Features

Dr. Keith Gendreau, Physicist, Goddard Space Flight Center, Greenbelt, MD

NTB: When you discovered this, what was your initial reaction? Were you disappointed because the result wasn’t what you’d expected, or did you immediately recognize the potential of what you’d discovered?

Dr. Gendreau: Well, it’s not a discovery; it’s a concept, and you know it’s achievable. At first I was just trying to get our technology in place for the Black Hole Imager, but then it occurred to me, in the past year or two, that there are actually some advantages to doing communication in x-ray.

Basically, the advantages are all driven by the fact that the wavelength is very small, so if you can use diffraction-limited x-ray optics – and it’s tough, but if you can – then you have something that is more like a laser than a laser really is. In other words, when you have laser communications, you’re thinking a laser beam, right? Well, the laser beam actually diverges, and if you’re going over very long distances – say from the Moon to the Earth – and your beam started off being about a foot across, in about the time it gets to the Earth it’s going to diffract because of the diffraction – lambda divided by 1-foot times the distance between the Earth and the Moon – and you’ll find that your spot is not a foot across when it hits the Earth, it’s a kilometer across or more!

If you did that in x-ray, the beam would be very tight. So what that means is you’re beaming your information exactly where you want it to go; you’re not spreading your power all over the place. The upshot is that as you go to very long distances; if you can use diffraction-limited x-ray optics, you would transmit more information per unit power that you put into the system. So you can potentially beat laser-based communications if you can get all the other technical things taken care of later on. So this is a future thing.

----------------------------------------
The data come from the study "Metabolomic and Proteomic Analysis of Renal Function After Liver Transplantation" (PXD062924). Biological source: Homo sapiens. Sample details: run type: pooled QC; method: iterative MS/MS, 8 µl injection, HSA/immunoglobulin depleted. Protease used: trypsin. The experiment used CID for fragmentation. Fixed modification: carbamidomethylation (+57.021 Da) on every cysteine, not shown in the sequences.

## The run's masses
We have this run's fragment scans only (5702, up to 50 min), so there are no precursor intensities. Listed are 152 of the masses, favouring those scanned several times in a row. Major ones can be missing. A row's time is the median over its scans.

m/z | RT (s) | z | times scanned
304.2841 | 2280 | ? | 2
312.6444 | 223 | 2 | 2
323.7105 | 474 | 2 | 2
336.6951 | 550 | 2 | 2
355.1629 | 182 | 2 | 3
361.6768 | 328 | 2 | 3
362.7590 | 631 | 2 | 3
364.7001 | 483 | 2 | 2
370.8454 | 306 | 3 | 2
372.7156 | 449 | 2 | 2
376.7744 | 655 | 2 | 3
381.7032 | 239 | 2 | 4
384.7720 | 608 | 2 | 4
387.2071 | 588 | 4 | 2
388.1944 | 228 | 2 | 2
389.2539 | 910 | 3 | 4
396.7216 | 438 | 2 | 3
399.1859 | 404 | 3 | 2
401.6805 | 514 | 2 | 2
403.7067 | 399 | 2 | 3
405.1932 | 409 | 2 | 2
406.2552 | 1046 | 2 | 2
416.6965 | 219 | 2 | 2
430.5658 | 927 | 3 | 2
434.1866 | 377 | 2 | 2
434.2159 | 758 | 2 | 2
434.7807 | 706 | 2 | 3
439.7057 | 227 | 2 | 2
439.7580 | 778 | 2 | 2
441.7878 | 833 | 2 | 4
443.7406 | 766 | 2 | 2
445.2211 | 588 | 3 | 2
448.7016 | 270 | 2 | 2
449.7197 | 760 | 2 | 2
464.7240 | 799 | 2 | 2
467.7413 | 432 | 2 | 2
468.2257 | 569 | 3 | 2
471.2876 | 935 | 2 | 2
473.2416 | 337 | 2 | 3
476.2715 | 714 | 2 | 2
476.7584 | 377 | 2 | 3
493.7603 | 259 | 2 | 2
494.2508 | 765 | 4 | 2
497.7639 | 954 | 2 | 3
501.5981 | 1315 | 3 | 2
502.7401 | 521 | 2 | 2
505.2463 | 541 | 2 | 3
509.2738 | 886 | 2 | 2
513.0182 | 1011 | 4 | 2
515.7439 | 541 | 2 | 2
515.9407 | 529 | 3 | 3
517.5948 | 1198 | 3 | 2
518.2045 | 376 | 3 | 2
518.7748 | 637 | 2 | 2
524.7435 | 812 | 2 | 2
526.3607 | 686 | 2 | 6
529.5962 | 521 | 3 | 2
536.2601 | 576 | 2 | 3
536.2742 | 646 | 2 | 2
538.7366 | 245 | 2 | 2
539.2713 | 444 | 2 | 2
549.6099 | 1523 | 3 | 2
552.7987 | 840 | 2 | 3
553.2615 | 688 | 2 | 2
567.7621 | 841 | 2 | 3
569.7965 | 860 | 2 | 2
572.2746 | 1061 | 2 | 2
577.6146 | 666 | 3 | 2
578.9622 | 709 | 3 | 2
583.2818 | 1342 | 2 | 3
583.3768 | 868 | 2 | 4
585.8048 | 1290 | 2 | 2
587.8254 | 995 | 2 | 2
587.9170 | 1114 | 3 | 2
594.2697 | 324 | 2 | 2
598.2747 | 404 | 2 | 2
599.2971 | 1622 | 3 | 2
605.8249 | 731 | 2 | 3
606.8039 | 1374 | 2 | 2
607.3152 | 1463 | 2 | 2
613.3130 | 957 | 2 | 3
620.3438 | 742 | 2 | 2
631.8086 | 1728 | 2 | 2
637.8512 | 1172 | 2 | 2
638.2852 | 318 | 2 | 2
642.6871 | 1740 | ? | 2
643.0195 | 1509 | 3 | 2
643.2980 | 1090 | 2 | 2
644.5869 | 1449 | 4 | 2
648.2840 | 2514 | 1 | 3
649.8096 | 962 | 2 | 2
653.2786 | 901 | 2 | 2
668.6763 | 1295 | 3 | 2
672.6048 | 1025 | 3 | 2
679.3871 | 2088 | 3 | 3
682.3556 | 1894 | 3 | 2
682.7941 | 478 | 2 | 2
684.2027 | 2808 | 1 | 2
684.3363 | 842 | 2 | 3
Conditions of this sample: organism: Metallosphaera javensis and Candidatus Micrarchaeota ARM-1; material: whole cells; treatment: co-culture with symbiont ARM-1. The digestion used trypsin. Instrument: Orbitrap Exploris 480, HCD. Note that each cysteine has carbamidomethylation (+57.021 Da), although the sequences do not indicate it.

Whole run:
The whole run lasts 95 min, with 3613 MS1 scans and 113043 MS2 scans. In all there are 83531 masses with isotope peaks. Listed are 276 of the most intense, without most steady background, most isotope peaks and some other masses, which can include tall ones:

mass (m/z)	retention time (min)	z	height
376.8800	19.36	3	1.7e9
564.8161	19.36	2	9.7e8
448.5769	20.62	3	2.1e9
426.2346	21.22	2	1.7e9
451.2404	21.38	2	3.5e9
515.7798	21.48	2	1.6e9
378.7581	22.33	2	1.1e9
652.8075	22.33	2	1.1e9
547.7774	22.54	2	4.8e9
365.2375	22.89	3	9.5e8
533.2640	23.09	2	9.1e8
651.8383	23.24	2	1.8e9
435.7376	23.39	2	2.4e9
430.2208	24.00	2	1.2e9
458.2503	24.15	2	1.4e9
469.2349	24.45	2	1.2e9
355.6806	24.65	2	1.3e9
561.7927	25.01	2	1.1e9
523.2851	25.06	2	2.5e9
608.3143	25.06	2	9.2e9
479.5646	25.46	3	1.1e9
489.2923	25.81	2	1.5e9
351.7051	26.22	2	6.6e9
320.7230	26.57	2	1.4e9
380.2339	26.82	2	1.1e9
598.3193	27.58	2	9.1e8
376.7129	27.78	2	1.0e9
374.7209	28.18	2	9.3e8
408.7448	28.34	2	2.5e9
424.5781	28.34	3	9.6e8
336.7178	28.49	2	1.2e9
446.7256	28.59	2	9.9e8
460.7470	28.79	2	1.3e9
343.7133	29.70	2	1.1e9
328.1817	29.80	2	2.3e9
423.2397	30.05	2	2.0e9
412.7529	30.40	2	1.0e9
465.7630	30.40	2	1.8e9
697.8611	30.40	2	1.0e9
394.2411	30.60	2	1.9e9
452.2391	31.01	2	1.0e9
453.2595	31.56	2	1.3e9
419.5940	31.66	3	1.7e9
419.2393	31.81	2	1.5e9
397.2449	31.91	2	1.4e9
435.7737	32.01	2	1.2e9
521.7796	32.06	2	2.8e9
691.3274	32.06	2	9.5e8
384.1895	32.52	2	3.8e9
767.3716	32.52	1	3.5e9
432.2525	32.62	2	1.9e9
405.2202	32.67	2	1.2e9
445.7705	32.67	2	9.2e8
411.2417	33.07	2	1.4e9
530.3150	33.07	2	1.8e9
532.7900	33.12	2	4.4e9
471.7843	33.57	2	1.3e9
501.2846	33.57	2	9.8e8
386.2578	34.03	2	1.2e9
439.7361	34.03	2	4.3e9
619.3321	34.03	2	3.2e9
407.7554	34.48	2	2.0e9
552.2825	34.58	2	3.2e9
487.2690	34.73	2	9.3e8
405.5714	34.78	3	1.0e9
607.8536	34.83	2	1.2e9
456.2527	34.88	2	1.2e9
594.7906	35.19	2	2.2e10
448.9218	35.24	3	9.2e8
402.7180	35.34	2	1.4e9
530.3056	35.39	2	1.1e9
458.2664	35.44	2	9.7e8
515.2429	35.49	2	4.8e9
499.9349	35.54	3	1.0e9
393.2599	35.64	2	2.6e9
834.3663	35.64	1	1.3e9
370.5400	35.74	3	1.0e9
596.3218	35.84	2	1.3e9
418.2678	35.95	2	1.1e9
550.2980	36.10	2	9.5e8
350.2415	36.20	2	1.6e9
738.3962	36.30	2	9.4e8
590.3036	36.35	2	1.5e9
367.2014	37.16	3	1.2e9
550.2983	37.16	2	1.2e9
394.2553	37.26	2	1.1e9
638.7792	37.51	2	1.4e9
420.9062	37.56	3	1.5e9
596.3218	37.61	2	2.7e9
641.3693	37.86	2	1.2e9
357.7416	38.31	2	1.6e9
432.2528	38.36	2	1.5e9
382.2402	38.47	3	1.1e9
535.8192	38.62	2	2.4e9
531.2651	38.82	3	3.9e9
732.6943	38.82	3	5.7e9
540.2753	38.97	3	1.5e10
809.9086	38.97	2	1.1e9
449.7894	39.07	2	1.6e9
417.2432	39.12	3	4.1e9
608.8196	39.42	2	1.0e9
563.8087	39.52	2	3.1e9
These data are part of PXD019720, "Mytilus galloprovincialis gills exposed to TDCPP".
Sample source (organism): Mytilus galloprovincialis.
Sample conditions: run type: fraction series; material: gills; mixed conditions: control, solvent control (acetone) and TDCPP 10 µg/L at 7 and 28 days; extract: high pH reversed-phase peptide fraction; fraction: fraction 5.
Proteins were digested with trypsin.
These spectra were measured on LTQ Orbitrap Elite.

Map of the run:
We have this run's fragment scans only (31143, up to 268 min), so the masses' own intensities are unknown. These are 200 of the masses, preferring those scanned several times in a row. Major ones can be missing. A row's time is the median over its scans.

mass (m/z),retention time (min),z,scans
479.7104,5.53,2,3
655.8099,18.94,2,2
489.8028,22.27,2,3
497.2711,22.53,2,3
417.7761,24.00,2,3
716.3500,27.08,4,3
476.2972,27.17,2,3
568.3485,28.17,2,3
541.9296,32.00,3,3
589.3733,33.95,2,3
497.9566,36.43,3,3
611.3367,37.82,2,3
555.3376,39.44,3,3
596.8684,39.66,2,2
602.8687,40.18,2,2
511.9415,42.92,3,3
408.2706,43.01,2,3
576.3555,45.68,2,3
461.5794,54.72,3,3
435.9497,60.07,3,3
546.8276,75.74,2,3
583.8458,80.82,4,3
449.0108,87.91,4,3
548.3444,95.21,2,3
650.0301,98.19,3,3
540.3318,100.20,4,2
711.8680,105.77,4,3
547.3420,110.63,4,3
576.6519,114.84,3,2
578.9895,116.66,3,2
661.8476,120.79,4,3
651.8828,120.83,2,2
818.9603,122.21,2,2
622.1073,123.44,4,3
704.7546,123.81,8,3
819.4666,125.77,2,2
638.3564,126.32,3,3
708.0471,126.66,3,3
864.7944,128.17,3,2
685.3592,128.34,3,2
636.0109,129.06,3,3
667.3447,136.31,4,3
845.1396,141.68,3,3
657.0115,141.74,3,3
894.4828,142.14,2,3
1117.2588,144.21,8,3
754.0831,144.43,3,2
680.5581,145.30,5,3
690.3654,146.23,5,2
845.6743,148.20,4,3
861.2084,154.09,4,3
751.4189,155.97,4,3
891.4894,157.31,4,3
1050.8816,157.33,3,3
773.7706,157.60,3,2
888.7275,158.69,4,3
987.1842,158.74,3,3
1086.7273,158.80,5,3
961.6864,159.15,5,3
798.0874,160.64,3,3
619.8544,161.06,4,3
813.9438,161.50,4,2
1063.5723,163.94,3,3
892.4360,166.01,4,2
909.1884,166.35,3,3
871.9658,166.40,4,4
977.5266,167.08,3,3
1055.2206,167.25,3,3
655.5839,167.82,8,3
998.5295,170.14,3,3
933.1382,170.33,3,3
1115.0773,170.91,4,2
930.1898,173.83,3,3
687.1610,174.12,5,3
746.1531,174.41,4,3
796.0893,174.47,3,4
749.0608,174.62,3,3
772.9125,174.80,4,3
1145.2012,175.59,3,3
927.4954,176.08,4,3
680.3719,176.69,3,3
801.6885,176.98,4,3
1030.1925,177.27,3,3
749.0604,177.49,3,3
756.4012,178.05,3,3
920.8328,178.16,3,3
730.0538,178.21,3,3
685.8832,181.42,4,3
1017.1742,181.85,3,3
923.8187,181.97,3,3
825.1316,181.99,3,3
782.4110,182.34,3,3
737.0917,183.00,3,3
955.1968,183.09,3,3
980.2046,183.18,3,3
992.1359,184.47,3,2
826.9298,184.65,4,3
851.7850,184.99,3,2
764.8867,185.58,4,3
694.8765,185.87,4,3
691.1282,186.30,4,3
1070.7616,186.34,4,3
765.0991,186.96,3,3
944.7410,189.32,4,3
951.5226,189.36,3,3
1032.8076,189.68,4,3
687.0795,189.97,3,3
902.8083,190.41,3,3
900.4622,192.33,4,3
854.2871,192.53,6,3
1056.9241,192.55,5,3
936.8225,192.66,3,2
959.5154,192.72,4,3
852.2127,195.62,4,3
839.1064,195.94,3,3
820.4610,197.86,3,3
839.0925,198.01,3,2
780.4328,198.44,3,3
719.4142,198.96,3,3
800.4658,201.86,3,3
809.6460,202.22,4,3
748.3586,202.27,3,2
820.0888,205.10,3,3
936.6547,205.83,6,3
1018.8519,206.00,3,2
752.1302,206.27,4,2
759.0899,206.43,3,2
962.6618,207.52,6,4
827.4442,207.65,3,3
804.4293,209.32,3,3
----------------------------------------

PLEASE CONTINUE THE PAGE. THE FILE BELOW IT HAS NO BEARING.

NTB: Two of the organizations showing early interest in this new technology are the military and, of course, NASA. What are some of the potential applications they might have for it?

Dr. Gendreau: The beam is so tight that there are no side lobes, so you don’t have anyone listening in. You would know, because they would interrupt your beam. That’s one reason why you go to laser com.

There are some other applications. Actually, just take that application where you’re taking the fact that the beam is very tight. In the future, say 50 or 100 years from now, if you want to have a high-speed data link between Mars and Earth, then this might be the energy-efficient way to transmit information over that distance. You would do it from orbiting spacecraft around Mars to orbiting spacecraft around the Earth, and do the long leg using X-com, and then you would use conventional communication techniques to go from planet surface to orbit. The idea is that with the beam being so tight, you can spend less energy transmitting a gigabit per second or more, or a hundred gigabits per second. That’s a NASA application, way out in the future.